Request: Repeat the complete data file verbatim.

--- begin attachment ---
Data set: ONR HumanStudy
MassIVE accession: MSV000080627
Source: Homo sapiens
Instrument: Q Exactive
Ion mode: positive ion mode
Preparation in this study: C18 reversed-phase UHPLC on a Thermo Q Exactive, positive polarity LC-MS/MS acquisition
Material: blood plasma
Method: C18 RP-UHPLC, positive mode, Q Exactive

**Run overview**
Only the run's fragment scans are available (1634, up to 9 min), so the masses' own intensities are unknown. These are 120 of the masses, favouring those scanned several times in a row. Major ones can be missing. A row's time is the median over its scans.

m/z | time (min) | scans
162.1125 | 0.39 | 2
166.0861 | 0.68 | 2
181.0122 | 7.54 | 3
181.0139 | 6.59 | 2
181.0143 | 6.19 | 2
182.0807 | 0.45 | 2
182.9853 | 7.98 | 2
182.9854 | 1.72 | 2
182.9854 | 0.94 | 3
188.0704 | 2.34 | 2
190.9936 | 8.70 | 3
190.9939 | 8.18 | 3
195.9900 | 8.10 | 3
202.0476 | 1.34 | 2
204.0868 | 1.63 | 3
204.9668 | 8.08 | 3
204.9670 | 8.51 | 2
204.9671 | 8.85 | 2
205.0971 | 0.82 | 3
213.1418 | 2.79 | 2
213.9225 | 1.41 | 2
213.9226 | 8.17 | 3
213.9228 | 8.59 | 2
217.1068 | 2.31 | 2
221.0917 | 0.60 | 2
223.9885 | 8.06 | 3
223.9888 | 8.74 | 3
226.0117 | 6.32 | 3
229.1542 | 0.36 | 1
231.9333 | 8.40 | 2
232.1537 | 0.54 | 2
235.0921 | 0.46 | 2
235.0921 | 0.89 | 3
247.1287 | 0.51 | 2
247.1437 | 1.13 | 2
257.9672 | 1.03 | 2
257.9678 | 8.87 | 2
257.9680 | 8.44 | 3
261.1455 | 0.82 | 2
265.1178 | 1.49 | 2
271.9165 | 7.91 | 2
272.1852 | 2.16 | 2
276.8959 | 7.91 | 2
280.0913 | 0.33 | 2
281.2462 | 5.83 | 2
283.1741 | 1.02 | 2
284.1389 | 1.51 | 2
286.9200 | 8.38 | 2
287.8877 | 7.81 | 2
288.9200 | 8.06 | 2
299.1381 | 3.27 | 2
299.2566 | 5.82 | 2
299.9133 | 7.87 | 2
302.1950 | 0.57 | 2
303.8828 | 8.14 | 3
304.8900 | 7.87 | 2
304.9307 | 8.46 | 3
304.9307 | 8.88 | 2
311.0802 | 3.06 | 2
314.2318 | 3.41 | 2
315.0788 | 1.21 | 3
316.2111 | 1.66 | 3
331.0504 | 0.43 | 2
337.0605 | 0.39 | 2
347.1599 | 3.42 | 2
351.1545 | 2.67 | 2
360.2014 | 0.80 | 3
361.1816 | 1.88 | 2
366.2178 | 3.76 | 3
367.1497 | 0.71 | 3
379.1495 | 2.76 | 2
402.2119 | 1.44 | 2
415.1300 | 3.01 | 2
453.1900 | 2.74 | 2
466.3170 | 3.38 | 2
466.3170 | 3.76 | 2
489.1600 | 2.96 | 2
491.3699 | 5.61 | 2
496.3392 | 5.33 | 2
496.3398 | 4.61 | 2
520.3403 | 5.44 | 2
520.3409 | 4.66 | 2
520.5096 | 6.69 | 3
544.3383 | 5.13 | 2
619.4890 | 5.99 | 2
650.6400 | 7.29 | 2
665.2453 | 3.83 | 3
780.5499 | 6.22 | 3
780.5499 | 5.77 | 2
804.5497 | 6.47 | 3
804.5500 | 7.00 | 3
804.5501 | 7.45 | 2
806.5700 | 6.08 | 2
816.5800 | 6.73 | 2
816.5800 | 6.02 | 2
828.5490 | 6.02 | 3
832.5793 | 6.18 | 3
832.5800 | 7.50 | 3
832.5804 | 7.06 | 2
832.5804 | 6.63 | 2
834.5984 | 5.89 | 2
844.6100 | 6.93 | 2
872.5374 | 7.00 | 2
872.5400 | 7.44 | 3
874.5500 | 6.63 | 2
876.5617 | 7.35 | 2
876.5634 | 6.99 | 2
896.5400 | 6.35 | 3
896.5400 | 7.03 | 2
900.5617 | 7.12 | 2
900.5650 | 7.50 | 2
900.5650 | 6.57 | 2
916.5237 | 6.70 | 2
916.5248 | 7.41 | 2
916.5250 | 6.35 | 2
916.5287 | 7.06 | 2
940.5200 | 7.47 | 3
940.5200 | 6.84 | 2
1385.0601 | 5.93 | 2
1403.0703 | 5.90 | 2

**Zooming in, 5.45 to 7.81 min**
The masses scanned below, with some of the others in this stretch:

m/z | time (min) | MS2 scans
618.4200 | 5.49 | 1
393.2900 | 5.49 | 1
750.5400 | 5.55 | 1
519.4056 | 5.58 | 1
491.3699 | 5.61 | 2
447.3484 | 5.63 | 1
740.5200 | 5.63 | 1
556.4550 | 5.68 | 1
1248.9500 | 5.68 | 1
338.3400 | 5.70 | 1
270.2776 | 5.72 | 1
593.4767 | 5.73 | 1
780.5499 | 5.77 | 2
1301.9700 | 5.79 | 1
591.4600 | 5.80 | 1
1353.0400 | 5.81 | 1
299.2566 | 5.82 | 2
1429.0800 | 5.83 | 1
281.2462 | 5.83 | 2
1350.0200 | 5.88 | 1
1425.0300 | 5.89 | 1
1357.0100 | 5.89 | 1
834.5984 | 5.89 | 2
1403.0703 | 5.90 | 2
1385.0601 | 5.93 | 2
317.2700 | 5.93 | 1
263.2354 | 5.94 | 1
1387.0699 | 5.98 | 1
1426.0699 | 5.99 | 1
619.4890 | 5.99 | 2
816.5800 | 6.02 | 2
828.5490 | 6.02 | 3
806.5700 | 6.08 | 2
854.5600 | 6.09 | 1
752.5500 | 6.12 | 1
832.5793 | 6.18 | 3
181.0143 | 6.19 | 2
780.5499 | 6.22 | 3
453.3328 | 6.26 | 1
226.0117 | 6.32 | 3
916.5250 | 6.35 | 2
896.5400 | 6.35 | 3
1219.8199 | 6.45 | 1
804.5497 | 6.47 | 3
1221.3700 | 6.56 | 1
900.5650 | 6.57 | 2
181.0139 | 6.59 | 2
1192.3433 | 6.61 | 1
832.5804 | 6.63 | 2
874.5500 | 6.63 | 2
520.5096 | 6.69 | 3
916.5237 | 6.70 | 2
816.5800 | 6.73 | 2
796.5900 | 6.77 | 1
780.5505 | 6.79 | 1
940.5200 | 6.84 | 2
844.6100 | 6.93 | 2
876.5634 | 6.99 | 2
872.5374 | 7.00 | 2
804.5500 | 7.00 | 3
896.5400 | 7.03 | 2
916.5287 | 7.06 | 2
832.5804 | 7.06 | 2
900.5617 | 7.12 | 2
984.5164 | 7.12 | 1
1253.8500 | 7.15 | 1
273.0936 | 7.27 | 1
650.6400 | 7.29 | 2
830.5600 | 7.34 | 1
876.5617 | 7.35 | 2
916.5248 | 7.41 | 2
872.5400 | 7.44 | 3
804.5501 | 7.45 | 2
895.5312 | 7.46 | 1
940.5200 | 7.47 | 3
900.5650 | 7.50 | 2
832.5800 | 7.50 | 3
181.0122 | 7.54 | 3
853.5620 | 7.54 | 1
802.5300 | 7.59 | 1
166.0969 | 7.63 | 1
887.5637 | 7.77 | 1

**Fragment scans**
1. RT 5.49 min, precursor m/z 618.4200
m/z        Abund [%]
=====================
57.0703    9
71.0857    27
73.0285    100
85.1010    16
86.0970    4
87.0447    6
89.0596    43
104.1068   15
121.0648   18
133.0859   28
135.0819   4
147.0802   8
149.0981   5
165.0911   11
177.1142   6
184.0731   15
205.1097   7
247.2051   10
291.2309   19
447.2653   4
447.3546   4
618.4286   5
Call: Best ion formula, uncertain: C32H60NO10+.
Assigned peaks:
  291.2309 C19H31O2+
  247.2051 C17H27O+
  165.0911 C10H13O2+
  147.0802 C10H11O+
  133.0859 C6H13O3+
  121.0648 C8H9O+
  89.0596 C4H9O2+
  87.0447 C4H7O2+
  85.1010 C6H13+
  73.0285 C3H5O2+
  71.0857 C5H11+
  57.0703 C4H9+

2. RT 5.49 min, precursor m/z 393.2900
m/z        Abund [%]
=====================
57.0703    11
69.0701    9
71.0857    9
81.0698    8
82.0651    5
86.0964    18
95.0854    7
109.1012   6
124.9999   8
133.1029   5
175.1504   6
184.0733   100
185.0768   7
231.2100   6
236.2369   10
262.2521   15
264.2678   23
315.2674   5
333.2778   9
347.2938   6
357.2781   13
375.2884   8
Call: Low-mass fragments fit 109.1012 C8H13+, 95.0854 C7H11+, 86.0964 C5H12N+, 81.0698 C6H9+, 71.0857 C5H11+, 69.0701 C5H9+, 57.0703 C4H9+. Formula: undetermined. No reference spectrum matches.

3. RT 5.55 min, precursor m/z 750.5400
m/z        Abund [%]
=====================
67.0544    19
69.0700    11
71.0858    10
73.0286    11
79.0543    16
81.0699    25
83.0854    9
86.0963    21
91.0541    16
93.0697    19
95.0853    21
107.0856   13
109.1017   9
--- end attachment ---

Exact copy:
Data set: ONR HumanStudy
MassIVE accession: MSV000080627
Source: Homo sapiens
Instrument: Q Exactive
Ion mode: positive ion mode
Preparation in this study: C18 reversed-phase UHPLC on a Thermo Q Exactive, positive polarity LC-MS/MS acquisition
Material: blood plasma
Method: C18 RP-UHPLC, positive mode, Q Exactive

**Run overview**
Only the run's fragment scans are available (1634, up to 9 min), so the masses' own intensities are unknown. These are 120 of the masses, favouring those scanned several times in a row. Major ones can be missing. A row's time is the median over its scans.

m/z | time (min) | scans
162.1125 | 0.39 | 2
166.0861 | 0.68 | 2
181.0122 | 7.54 | 3
181.0139 | 6.59 | 2
181.0143 | 6.19 | 2
182.0807 | 0.45 | 2
182.9853 | 7.98 | 2
182.9854 | 1.72 | 2
182.9854 | 0.94 | 3
188.0704 | 2.34 | 2
190.9936 | 8.70 | 3
190.9939 | 8.18 | 3
195.9900 | 8.10 | 3
202.0476 | 1.34 | 2
204.0868 | 1.63 | 3
204.9668 | 8.08 | 3
204.9670 | 8.51 | 2
204.9671 | 8.85 | 2
205.0971 | 0.82 | 3
213.1418 | 2.79 | 2
213.9225 | 1.41 | 2
213.9226 | 8.17 | 3
213.9228 | 8.59 | 2
217.1068 | 2.31 | 2
221.0917 | 0.60 | 2
223.9885 | 8.06 | 3
223.9888 | 8.74 | 3
226.0117 | 6.32 | 3
229.1542 | 0.36 | 1
231.9333 | 8.40 | 2
232.1537 | 0.54 | 2
235.0921 | 0.46 | 2
235.0921 | 0.89 | 3
247.1287 | 0.51 | 2
247.1437 | 1.13 | 2
257.9672 | 1.03 | 2
257.9678 | 8.87 | 2
257.9680 | 8.44 | 3
261.1455 | 0.82 | 2
265.1178 | 1.49 | 2
271.9165 | 7.91 | 2
272.1852 | 2.16 | 2
276.8959 | 7.91 | 2
280.0913 | 0.33 | 2
281.2462 | 5.83 | 2
283.1741 | 1.02 | 2
284.1389 | 1.51 | 2
286.9200 | 8.38 | 2
287.8877 | 7.81 | 2
288.9200 | 8.06 | 2
299.1381 | 3.27 | 2
299.2566 | 5.82 | 2
299.9133 | 7.87 | 2
302.1950 | 0.57 | 2
303.8828 | 8.14 | 3
304.8900 | 7.87 | 2
304.9307 | 8.46 | 3
304.9307 | 8.88 | 2
311.0802 | 3.06 | 2
314.2318 | 3.41 | 2
315.0788 | 1.21 | 3
316.2111 | 1.66 | 3
331.0504 | 0.43 | 2
337.0605 | 0.39 | 2
347.1599 | 3.42 | 2
351.1545 | 2.67 | 2
360.2014 | 0.80 | 3
361.1816 | 1.88 | 2
366.2178 | 3.76 | 3
367.1497 | 0.71 | 3
379.1495 | 2.76 | 2
402.2119 | 1.44 | 2
415.1300 | 3.01 | 2
453.1900 | 2.74 | 2
466.3170 | 3.38 | 2
466.3170 | 3.76 | 2
489.1600 | 2.96 | 2
491.3699 | 5.61 | 2
496.3392 | 5.33 | 2
496.3398 | 4.61 | 2
520.3403 | 5.44 | 2
520.3409 | 4.66 | 2
520.5096 | 6.69 | 3
544.3383 | 5.13 | 2
619.4890 | 5.99 | 2
650.6400 | 7.29 | 2
665.2453 | 3.83 | 3
780.5499 | 6.22 | 3
780.5499 | 5.77 | 2
804.5497 | 6.47 | 3
804.5500 | 7.00 | 3
804.5501 | 7.45 | 2
806.5700 | 6.08 | 2
816.5800 | 6.73 | 2
816.5800 | 6.02 | 2
828.5490 | 6.02 | 3
832.5793 | 6.18 | 3
832.5800 | 7.50 | 3
832.5804 | 7.06 | 2
832.5804 | 6.63 | 2
834.5984 | 5.89 | 2
844.6100 | 6.93 | 2
872.5374 | 7.00 | 2
872.5400 | 7.44 | 3
874.5500 | 6.63 | 2
876.5617 | 7.35 | 2
876.5634 | 6.99 | 2
896.5400 | 6.35 | 3
896.5400 | 7.03 | 2
900.5617 | 7.12 | 2
900.5650 | 7.50 | 2
900.5650 | 6.57 | 2
916.5237 | 6.70 | 2
916.5248 | 7.41 | 2
916.5250 | 6.35 | 2
916.5287 | 7.06 | 2
940.5200 | 7.47 | 3
940.5200 | 6.84 | 2
1385.0601 | 5.93 | 2
1403.0703 | 5.90 | 2

**Zooming in, 5.45 to 7.81 min**
The masses scanned below, with some of the others in this stretch:

m/z | time (min) | MS2 scans
618.4200 | 5.49 | 1
393.2900 | 5.49 | 1
750.5400 | 5.55 | 1
519.4056 | 5.58 | 1
491.3699 | 5.61 | 2
447.3484 | 5.63 | 1
740.5200 | 5.63 | 1
556.4550 | 5.68 | 1
1248.9500 | 5.68 | 1
338.3400 | 5.70 | 1
270.2776 | 5.72 | 1
593.4767 | 5.73 | 1
780.5499 | 5.77 | 2
1301.9700 | 5.79 | 1
591.4600 | 5.80 | 1
1353.0400 | 5.81 | 1
299.2566 | 5.82 | 2
1429.0800 | 5.83 | 1
281.2462 | 5.83 | 2
1350.0200 | 5.88 | 1
1425.0300 | 5.89 | 1
1357.0100 | 5.89 | 1
834.5984 | 5.89 | 2
1403.0703 | 5.90 | 2
1385.0601 | 5.93 | 2
317.2700 | 5.93 | 1
263.2354 | 5.94 | 1
1387.0699 | 5.98 | 1
1426.0699 | 5.99 | 1
619.4890 | 5.99 | 2
816.5800 | 6.02 | 2
828.5490 | 6.02 | 3
806.5700 | 6.08 | 2
854.5600 | 6.09 | 1
752.5500 | 6.12 | 1
832.5793 | 6.18 | 3
181.0143 | 6.19 | 2
780.5499 | 6.22 | 3
453.3328 | 6.26 | 1
226.0117 | 6.32 | 3
916.5250 | 6.35 | 2
896.5400 | 6.35 | 3
1219.8199 | 6.45 | 1
804.5497 | 6.47 | 3
1221.3700 | 6.56 | 1
900.5650 | 6.57 | 2
181.0139 | 6.59 | 2
1192.3433 | 6.61 | 1
832.5804 | 6.63 | 2
874.5500 | 6.63 | 2
520.5096 | 6.69 | 3
916.5237 | 6.70 | 2
816.5800 | 6.73 | 2
796.5900 | 6.77 | 1
780.5505 | 6.79 | 1
940.5200 | 6.84 | 2
844.6100 | 6.93 | 2
876.5634 | 6.99 | 2
872.5374 | 7.00 | 2
804.5500 | 7.00 | 3
896.5400 | 7.03 | 2
916.5287 | 7.06 | 2
832.5804 | 7.06 | 2
900.5617 | 7.12 | 2
984.5164 | 7.12 | 1
1253.8500 | 7.15 | 1
273.0936 | 7.27 | 1
650.6400 | 7.29 | 2
830.5600 | 7.34 | 1
876.5617 | 7.35 | 2
916.5248 | 7.41 | 2
872.5400 | 7.44 | 3
804.5501 | 7.45 | 2
895.5312 | 7.46 | 1
940.5200 | 7.47 | 3
900.5650 | 7.50 | 2
832.5800 | 7.50 | 3
181.0122 | 7.54 | 3
853.5620 | 7.54 | 1
802.5300 | 7.59 | 1
166.0969 | 7.63 | 1
887.5637 | 7.77 | 1

**Fragment scans**
1. RT 5.49 min, precursor m/z 618.4200
m/z        Abund [%]
=====================
57.0703    9
71.0857    27
73.0285    100
85.1010    16
86.0970    4
87.0447    6
89.0596    43
104.1068   15
121.0648   18
133.0859   28
135.0819   4
147.0802   8
149.0981   5
165.0911   11
177.1142   6
184.0731   15
205.1097   7
247.2051   10
291.2309   19
447.2653   4
447.3546   4
618.4286   5
Call: Best ion formula, uncertain: C32H60NO10+.
Assigned peaks:
  291.2309 C19H31O2+
  247.2051 C17H27O+
  165.0911 C10H13O2+
  147.0802 C10H11O+
  133.0859 C6H13O3+
  121.0648 C8H9O+
  89.0596 C4H9O2+
  87.0447 C4H7O2+
  85.1010 C6H13+
  73.0285 C3H5O2+
  71.0857 C5H11+
  57.0703 C4H9+

2. RT 5.49 min, precursor m/z 393.2900
m/z        Abund [%]
=====================
57.0703    11
69.0701    9
71.0857    9
81.0698    8
82.0651    5
86.0964    18
95.0854    7
109.1012   6
124.9999   8
133.1029   5
175.1504   6
184.0733   100
185.0768   7
231.2100   6
236.2369   10
262.2521   15
264.2678   23
315.2674   5
333.2778   9
347.2938   6
357.2781   13
375.2884   8
Call: Low-mass fragments fit 109.1012 C8H13+, 95.0854 C7H11+, 86.0964 C5H12N+, 81.0698 C6H9+, 71.0857 C5H11+, 69.0701 C5H9+, 57.0703 C4H9+. Formula: undetermined. No reference spectrum matches.

3. RT 5.55 min, precursor m/z 750.5400
m/z        Abund [%]
=====================
67.0544    19
69.0700    11
71.0858    10
73.0286    11
79.0543    16
81.0699    25
83.0854    9
86.0963    21
91.0541    16
93.0697    19
95.0853    21
107.0856   13
109.1017   9